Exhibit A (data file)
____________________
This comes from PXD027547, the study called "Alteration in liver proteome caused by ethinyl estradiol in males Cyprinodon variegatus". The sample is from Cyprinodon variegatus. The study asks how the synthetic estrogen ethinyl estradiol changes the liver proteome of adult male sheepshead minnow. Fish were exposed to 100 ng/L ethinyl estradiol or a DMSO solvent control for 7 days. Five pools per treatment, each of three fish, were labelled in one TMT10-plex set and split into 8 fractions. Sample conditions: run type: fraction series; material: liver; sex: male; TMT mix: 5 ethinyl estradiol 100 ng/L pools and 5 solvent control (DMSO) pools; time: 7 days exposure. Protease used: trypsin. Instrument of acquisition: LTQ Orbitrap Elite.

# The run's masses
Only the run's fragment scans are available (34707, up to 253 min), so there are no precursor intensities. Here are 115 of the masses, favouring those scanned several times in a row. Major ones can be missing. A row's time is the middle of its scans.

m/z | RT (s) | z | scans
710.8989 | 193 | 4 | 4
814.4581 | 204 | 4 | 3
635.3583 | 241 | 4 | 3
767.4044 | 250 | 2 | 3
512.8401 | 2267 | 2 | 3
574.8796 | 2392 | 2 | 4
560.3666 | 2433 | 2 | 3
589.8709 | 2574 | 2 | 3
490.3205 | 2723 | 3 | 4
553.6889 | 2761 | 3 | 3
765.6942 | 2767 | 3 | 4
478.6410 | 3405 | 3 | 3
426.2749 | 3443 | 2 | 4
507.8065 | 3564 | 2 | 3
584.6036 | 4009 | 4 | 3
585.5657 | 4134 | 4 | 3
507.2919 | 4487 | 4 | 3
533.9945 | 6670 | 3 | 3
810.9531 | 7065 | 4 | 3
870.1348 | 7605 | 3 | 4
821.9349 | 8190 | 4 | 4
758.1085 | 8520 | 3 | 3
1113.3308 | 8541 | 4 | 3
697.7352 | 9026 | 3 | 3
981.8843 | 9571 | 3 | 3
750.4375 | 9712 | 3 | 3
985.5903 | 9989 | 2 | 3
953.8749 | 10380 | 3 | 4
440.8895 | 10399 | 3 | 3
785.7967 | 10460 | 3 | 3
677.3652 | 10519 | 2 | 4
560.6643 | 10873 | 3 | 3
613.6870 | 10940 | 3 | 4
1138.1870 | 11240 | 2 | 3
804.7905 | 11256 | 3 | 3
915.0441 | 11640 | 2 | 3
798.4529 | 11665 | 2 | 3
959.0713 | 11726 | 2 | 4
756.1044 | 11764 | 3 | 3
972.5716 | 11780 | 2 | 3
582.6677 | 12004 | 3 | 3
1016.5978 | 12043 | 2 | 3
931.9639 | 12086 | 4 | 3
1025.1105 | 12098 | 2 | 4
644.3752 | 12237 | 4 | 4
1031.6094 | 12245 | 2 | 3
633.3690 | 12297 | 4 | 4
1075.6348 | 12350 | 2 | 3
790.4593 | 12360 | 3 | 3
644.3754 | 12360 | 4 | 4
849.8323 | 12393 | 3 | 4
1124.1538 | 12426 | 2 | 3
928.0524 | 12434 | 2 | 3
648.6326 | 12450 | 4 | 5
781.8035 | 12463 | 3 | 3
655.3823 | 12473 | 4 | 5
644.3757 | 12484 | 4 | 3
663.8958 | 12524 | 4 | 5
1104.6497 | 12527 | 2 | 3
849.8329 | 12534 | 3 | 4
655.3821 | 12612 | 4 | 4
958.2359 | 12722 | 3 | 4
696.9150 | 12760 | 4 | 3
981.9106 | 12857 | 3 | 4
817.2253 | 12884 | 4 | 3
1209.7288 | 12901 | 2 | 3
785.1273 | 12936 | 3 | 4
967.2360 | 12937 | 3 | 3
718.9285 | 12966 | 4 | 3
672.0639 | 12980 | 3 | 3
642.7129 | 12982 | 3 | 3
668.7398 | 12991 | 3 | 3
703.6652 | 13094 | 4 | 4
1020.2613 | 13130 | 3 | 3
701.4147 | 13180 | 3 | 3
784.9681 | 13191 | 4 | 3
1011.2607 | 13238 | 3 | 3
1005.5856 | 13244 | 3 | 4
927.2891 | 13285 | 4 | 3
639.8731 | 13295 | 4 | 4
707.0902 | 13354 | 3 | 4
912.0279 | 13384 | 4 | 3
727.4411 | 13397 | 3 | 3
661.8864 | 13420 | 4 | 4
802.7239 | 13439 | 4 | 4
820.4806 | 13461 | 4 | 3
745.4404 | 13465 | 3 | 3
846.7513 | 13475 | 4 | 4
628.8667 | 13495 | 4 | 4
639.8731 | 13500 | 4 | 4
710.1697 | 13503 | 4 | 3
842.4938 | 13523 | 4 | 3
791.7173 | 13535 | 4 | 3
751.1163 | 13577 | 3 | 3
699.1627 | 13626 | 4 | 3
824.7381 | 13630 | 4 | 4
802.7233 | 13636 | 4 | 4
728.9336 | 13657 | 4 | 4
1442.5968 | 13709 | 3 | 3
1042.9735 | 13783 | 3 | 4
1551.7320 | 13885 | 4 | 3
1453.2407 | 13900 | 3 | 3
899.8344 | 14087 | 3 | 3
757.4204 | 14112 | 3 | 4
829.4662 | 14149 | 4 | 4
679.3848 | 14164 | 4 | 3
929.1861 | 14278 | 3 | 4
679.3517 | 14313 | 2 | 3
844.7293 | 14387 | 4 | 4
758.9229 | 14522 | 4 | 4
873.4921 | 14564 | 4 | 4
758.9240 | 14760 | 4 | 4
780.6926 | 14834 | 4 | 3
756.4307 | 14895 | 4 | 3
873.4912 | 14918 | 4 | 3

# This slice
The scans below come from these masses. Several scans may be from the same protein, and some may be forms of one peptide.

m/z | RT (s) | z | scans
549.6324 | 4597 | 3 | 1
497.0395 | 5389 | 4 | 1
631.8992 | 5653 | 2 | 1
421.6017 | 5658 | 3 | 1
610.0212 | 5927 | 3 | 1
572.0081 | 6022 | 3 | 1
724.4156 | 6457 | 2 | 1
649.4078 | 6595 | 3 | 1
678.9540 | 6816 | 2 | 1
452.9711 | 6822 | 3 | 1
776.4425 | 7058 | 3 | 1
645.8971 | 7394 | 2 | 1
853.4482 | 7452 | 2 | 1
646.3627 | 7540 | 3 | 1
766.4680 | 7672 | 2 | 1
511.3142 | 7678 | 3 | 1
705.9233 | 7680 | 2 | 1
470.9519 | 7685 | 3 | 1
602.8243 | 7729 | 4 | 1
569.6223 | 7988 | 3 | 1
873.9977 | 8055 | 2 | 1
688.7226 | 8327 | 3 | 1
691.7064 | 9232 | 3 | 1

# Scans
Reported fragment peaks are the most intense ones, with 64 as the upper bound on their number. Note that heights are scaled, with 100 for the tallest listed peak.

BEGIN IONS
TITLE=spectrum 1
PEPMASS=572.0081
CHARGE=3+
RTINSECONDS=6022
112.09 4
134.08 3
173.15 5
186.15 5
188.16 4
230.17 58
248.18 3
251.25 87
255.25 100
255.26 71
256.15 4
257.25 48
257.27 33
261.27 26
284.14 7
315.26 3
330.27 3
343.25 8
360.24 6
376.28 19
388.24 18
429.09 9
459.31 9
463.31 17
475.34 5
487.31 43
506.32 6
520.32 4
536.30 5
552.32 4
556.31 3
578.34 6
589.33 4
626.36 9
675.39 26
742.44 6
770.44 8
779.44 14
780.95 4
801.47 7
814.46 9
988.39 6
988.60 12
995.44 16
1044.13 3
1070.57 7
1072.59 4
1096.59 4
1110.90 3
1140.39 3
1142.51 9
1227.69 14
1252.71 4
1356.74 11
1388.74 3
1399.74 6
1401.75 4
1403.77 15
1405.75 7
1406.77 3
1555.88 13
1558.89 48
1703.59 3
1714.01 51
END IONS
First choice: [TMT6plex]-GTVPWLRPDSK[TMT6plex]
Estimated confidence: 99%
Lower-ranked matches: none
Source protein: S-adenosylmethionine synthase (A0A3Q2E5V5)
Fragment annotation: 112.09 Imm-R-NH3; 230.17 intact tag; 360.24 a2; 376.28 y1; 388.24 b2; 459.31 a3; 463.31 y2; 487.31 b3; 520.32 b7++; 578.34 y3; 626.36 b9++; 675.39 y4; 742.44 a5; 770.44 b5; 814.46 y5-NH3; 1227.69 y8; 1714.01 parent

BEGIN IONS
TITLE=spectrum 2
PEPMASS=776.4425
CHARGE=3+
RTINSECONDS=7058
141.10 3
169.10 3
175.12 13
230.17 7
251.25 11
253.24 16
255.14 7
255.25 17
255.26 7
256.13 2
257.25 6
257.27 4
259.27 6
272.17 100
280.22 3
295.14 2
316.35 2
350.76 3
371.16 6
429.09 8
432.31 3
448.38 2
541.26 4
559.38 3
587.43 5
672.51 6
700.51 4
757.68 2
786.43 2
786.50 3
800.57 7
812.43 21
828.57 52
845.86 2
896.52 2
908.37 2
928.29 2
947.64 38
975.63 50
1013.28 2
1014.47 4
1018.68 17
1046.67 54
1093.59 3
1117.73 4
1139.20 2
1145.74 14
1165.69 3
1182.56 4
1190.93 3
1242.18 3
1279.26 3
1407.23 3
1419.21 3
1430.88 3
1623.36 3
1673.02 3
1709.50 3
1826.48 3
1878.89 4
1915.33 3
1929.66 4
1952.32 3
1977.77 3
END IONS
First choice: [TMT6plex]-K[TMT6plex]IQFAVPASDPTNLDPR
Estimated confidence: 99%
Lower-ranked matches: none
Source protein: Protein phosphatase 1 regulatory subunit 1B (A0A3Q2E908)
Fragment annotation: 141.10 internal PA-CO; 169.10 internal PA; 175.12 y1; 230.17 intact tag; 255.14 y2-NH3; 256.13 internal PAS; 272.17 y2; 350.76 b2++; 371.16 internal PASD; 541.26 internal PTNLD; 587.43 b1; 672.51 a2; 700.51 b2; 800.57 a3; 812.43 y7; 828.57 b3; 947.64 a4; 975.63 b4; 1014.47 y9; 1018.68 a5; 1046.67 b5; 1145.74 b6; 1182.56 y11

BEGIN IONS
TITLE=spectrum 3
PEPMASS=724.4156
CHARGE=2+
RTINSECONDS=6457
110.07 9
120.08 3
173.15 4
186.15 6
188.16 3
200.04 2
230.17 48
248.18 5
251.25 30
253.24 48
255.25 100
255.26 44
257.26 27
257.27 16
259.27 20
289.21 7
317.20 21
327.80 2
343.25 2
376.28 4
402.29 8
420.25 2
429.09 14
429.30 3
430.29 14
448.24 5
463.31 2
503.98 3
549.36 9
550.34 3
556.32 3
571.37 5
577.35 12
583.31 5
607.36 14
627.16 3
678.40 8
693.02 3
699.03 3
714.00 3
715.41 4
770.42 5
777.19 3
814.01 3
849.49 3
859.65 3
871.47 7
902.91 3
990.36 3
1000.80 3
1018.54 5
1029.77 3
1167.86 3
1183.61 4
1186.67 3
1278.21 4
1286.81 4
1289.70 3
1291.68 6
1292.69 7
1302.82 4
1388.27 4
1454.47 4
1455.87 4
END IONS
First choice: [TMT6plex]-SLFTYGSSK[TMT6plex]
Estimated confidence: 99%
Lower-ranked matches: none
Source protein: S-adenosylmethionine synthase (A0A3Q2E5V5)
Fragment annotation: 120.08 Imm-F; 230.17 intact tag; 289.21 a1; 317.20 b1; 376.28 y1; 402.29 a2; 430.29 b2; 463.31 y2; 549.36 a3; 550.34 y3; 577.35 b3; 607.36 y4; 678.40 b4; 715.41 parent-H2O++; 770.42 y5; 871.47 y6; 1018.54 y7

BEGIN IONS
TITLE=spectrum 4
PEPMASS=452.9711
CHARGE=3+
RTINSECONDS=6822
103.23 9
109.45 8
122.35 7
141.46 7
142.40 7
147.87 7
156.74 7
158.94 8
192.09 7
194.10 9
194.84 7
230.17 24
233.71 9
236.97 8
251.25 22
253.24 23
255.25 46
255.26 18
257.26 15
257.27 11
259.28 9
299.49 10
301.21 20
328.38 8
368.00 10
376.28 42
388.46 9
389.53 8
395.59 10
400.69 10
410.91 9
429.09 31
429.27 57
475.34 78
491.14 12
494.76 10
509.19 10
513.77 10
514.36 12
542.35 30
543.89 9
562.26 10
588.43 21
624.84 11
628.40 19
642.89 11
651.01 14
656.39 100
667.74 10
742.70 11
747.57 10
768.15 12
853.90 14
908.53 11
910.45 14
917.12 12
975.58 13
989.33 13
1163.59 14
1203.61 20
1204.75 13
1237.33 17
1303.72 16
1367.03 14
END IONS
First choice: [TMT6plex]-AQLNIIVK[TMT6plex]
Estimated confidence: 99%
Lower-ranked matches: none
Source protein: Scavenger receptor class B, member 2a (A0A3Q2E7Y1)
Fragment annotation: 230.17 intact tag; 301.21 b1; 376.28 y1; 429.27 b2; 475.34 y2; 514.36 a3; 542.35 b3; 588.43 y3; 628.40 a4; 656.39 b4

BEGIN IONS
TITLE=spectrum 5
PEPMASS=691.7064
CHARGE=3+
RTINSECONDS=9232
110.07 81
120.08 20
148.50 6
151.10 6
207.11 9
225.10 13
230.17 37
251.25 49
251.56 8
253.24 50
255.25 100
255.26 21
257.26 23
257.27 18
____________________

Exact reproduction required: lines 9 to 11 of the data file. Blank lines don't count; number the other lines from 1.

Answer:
512.8401 | 2267 | 2 | 3
574.8796 | 2392 | 2 | 4
560.3666 | 2433 | 2 | 3